Norwegian skier Johaug to miss Olympics as CAS extends doping ban

Norwegian skier Johaug to miss Olympics as CAS extends doping ban
Therese Johaug and brother Karstein react to the verdict. Photo: Vidar Ruud / NTB scanpix
The Court of Arbitration for Sport (CAS) on Tuesday extended Norwegian cross-country skier Therese Johaug's doping suspension to 18 months, preventing the seven-time world champion from participating in the 2018 Winter Olympics.

In February, Norway's sports arbitration board imposed a 13-month suspension on the 29-year-old, who tested positive for a steroid which she said was in a lip balm.

But the International Ski Federation (FIS) deemed that decision too lenient and lodged an appeal.

“I'm completely broken. I was dreaming about the Olympics and I was told yesterday that it would not happen,” Johaug tearfully told a live-streamed news conference in Italy on Tuesday.

“I cannot understand the punishment I got. I find it unfair.”

Johaug, a relay gold medallist at the 2010 Winter Olympics, tested positive for traces of the anabolic steroid clostebol, banned by the World Anti-Doping Agency (WADA), during an out-of-competition drug test on September 16th, 2016.

She said the steroid was contained in a lip cream called Trofodermin, which the team doctor had given her to treat burns she received during a training session at high altitude in Italy in late August.

Since the beginning of the case, the judges have believed her explanations and precluded an attempt to cheat as the steroid doses in the lip balm are not enough to boost performance.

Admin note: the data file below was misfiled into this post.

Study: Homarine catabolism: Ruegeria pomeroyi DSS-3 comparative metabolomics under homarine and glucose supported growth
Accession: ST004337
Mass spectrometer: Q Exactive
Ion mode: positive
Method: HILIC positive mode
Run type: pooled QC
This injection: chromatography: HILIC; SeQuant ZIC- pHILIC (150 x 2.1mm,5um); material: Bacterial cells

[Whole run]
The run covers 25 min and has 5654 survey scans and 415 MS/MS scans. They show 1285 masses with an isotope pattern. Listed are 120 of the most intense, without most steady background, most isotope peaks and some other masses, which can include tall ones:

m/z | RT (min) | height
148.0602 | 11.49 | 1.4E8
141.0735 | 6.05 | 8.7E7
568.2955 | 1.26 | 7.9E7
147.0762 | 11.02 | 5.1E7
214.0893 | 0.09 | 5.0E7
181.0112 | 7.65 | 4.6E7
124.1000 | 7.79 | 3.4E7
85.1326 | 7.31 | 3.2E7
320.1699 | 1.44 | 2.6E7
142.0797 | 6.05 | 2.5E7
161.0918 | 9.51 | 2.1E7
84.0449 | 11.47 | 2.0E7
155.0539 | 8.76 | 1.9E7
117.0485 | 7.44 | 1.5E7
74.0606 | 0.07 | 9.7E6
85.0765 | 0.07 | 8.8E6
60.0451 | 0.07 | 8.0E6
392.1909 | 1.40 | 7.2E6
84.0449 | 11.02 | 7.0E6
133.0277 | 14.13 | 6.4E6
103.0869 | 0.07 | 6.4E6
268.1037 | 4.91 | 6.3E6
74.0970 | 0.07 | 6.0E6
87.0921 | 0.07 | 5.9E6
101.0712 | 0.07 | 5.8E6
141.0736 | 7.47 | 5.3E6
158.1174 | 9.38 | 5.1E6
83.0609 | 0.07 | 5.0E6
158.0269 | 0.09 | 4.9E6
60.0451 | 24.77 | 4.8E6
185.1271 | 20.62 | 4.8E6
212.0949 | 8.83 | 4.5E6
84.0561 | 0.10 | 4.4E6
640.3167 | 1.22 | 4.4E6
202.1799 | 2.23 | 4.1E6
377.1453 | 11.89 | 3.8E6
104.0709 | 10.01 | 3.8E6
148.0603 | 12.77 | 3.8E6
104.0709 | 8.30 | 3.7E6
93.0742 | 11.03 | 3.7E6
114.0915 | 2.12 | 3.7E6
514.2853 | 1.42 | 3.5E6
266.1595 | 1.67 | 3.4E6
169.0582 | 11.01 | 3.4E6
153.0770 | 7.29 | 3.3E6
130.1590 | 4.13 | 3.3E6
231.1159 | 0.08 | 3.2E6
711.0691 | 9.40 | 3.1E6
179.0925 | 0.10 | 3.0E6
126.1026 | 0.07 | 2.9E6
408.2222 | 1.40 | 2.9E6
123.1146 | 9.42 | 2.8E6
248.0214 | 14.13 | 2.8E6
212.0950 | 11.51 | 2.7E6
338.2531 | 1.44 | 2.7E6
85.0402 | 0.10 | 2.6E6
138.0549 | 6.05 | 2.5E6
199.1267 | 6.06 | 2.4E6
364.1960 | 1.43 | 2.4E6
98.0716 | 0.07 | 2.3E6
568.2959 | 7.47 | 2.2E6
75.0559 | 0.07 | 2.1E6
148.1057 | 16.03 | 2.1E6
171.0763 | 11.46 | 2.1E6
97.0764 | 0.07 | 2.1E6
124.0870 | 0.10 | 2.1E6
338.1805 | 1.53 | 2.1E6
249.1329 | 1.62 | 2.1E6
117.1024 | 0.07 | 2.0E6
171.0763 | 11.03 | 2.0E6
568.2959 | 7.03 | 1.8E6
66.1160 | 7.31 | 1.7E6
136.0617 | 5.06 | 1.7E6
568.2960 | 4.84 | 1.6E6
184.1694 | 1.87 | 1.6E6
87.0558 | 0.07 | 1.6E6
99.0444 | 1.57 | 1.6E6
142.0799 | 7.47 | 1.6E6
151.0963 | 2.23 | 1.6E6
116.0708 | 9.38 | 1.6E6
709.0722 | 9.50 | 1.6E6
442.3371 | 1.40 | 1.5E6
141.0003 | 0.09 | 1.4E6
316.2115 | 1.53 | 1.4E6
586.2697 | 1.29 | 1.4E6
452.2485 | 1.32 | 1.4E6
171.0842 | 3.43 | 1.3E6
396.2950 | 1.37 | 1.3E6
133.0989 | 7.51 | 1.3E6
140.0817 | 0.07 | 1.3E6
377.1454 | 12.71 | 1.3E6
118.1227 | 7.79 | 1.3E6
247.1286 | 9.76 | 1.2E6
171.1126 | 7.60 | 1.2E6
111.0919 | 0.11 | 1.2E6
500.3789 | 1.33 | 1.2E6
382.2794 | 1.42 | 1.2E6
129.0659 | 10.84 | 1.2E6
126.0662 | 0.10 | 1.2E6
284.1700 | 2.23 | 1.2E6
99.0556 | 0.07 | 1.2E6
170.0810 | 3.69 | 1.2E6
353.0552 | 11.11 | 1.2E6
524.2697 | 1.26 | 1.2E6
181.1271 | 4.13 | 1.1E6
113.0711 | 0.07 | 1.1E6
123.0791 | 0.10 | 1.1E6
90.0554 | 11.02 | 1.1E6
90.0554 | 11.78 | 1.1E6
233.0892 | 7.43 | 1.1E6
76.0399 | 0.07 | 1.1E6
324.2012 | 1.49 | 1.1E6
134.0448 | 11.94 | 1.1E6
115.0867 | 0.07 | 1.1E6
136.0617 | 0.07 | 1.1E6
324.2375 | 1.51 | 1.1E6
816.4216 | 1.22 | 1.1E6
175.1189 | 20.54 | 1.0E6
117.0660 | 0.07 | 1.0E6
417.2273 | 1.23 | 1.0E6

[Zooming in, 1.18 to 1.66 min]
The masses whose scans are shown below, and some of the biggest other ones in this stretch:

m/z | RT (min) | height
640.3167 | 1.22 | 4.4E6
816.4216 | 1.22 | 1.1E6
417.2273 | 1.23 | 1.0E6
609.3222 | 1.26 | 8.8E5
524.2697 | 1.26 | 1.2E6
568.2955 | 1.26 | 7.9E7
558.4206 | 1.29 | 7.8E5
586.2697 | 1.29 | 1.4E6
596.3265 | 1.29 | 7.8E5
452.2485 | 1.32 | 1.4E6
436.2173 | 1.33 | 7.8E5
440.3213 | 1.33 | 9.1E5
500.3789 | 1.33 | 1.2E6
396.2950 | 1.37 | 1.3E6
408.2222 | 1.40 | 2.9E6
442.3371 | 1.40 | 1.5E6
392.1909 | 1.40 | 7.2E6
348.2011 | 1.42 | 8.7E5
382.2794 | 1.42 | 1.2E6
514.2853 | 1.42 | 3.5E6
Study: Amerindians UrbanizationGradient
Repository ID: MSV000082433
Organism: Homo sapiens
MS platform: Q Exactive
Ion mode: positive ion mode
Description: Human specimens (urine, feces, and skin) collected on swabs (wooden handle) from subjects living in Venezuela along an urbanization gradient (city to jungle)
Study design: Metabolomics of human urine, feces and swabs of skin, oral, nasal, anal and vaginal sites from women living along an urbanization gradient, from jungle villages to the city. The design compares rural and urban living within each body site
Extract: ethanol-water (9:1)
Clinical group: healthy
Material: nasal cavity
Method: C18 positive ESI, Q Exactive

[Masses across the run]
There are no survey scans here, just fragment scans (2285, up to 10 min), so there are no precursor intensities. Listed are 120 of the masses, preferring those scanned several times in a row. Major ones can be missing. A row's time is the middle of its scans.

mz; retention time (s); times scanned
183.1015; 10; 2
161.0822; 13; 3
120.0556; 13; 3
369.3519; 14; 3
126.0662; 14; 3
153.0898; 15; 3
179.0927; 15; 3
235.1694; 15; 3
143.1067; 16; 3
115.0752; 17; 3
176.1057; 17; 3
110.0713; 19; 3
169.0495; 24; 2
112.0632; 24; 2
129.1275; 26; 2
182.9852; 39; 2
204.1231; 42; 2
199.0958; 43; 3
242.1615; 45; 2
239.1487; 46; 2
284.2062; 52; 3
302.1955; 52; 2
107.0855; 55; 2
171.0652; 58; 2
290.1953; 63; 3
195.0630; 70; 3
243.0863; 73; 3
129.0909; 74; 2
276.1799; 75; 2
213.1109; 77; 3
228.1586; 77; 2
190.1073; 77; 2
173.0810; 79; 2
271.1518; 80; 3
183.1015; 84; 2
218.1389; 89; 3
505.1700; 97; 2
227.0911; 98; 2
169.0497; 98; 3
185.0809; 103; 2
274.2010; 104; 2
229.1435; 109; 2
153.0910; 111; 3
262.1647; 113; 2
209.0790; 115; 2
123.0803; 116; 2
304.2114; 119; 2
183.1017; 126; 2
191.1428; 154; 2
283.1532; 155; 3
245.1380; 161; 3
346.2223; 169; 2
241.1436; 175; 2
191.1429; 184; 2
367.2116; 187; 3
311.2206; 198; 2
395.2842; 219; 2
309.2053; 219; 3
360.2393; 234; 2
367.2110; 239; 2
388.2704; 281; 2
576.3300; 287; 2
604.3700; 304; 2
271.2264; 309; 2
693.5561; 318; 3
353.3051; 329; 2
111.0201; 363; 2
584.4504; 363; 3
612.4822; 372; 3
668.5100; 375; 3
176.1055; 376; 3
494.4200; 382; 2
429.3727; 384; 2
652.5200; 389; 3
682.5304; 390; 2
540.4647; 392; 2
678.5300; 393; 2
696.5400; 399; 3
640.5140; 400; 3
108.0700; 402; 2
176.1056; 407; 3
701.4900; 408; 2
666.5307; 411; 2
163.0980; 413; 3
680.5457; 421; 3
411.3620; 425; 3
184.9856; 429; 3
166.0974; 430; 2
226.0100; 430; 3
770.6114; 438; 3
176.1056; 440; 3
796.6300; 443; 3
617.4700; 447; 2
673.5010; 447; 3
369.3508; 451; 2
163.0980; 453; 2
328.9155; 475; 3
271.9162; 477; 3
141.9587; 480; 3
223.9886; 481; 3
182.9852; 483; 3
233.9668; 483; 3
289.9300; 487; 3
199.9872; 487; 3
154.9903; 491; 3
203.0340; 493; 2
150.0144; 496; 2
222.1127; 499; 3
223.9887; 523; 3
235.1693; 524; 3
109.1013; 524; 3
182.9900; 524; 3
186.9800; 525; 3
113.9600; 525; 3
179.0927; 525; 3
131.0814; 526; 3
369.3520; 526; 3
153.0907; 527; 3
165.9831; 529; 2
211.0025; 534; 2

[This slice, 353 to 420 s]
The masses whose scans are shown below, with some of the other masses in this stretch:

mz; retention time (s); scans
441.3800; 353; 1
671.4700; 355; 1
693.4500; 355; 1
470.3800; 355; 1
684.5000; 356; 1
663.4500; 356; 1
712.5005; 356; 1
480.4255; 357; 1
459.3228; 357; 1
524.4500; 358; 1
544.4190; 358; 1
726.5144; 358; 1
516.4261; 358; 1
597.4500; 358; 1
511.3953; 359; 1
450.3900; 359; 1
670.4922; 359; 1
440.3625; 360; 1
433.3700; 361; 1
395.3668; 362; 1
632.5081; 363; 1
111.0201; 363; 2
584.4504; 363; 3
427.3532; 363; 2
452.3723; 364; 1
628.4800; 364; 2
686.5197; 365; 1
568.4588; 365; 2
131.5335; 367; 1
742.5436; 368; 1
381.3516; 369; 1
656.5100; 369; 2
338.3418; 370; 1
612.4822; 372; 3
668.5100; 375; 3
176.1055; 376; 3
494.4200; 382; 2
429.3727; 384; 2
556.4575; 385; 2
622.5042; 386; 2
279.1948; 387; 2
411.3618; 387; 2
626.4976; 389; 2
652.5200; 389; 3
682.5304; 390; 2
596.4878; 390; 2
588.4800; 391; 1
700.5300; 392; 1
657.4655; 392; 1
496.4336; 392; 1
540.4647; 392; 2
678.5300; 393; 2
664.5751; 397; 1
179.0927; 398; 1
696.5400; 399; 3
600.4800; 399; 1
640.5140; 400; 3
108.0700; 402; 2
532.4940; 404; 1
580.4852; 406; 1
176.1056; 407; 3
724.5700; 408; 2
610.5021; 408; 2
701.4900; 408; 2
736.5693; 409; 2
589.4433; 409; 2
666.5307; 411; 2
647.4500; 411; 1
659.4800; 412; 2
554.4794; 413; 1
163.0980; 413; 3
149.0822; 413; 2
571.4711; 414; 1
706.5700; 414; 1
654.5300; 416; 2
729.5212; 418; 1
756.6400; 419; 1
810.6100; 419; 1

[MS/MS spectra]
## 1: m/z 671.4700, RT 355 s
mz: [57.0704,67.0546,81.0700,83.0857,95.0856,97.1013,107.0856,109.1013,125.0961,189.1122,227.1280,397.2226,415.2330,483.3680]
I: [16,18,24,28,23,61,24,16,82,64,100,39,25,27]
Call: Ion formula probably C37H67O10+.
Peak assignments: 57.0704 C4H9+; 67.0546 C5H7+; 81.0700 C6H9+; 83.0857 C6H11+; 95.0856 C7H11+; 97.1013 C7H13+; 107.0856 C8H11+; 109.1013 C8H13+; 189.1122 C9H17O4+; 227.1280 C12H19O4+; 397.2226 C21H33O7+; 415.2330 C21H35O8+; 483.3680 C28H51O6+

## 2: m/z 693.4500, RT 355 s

Johaug was, however, punished over negligence.

CAS said “Johaug failed to conduct a basic check” of the lip balm's packaging, “which not only listed a prohibited substance as an ingredient but also included clear doping cautionary warning”.

In a statement on Tuesday, it added that “such omissions resulted in an anti-doping rule violation inconsistent with her otherwise clean anti-doping record.”

The court said its panel “was obliged to apply a proportionate sanction, consistent with the level of fault” to guarantee equality in anti-doping rules.

Johaug's suspension is to run until April 18th, 2018, ruling her out of the Olympics which take place in Pyeongchang, South Korea on February 9th-25th.

The only way to overturn the Lausanne-based CAS's decision is to lodge an appeal to the Swiss Supreme Court, but this scenario is deemed unlikely.

The news touched a raw nerve in Norway, where skiing is the national sport.

“I am sad that Therese must pay such a high price in a case where she is believed on all accounts,” Johaug's close friend and fellow skier, Marit Bjørgen, was quoted as saying by public broadcaster NRK.

Norwegian team leader Vidar Lofshus said he was “in shock”.

The FIS, which requested a suspension between 16 and 20 months, said it was “satisfied that an independent body had the opportunity to review all the facts of the case and to render an impartial verdict”.

Despite its accidental nature, the case has harmed the image of Norwegian skiing, which has long claimed to be clean but lately suffered several blows.

In July, Martin Sundby, another national star, was suspended for two months and deprived of his victory in the Tour de Ski 2015 for improper use of asthma medicine.

The Norwegian media was unanimous in finding Johaug's punishment too severe.

“Anti-doping in sports has lost its common sense,” the daily Aftenposten commented. “Johaug verdict is a massive blow to Norwegian naivety,” suggested tabloid Verdens Gang.

Johaug has ruled out retirement but warned: “I do not know how my motivation will be in the future.”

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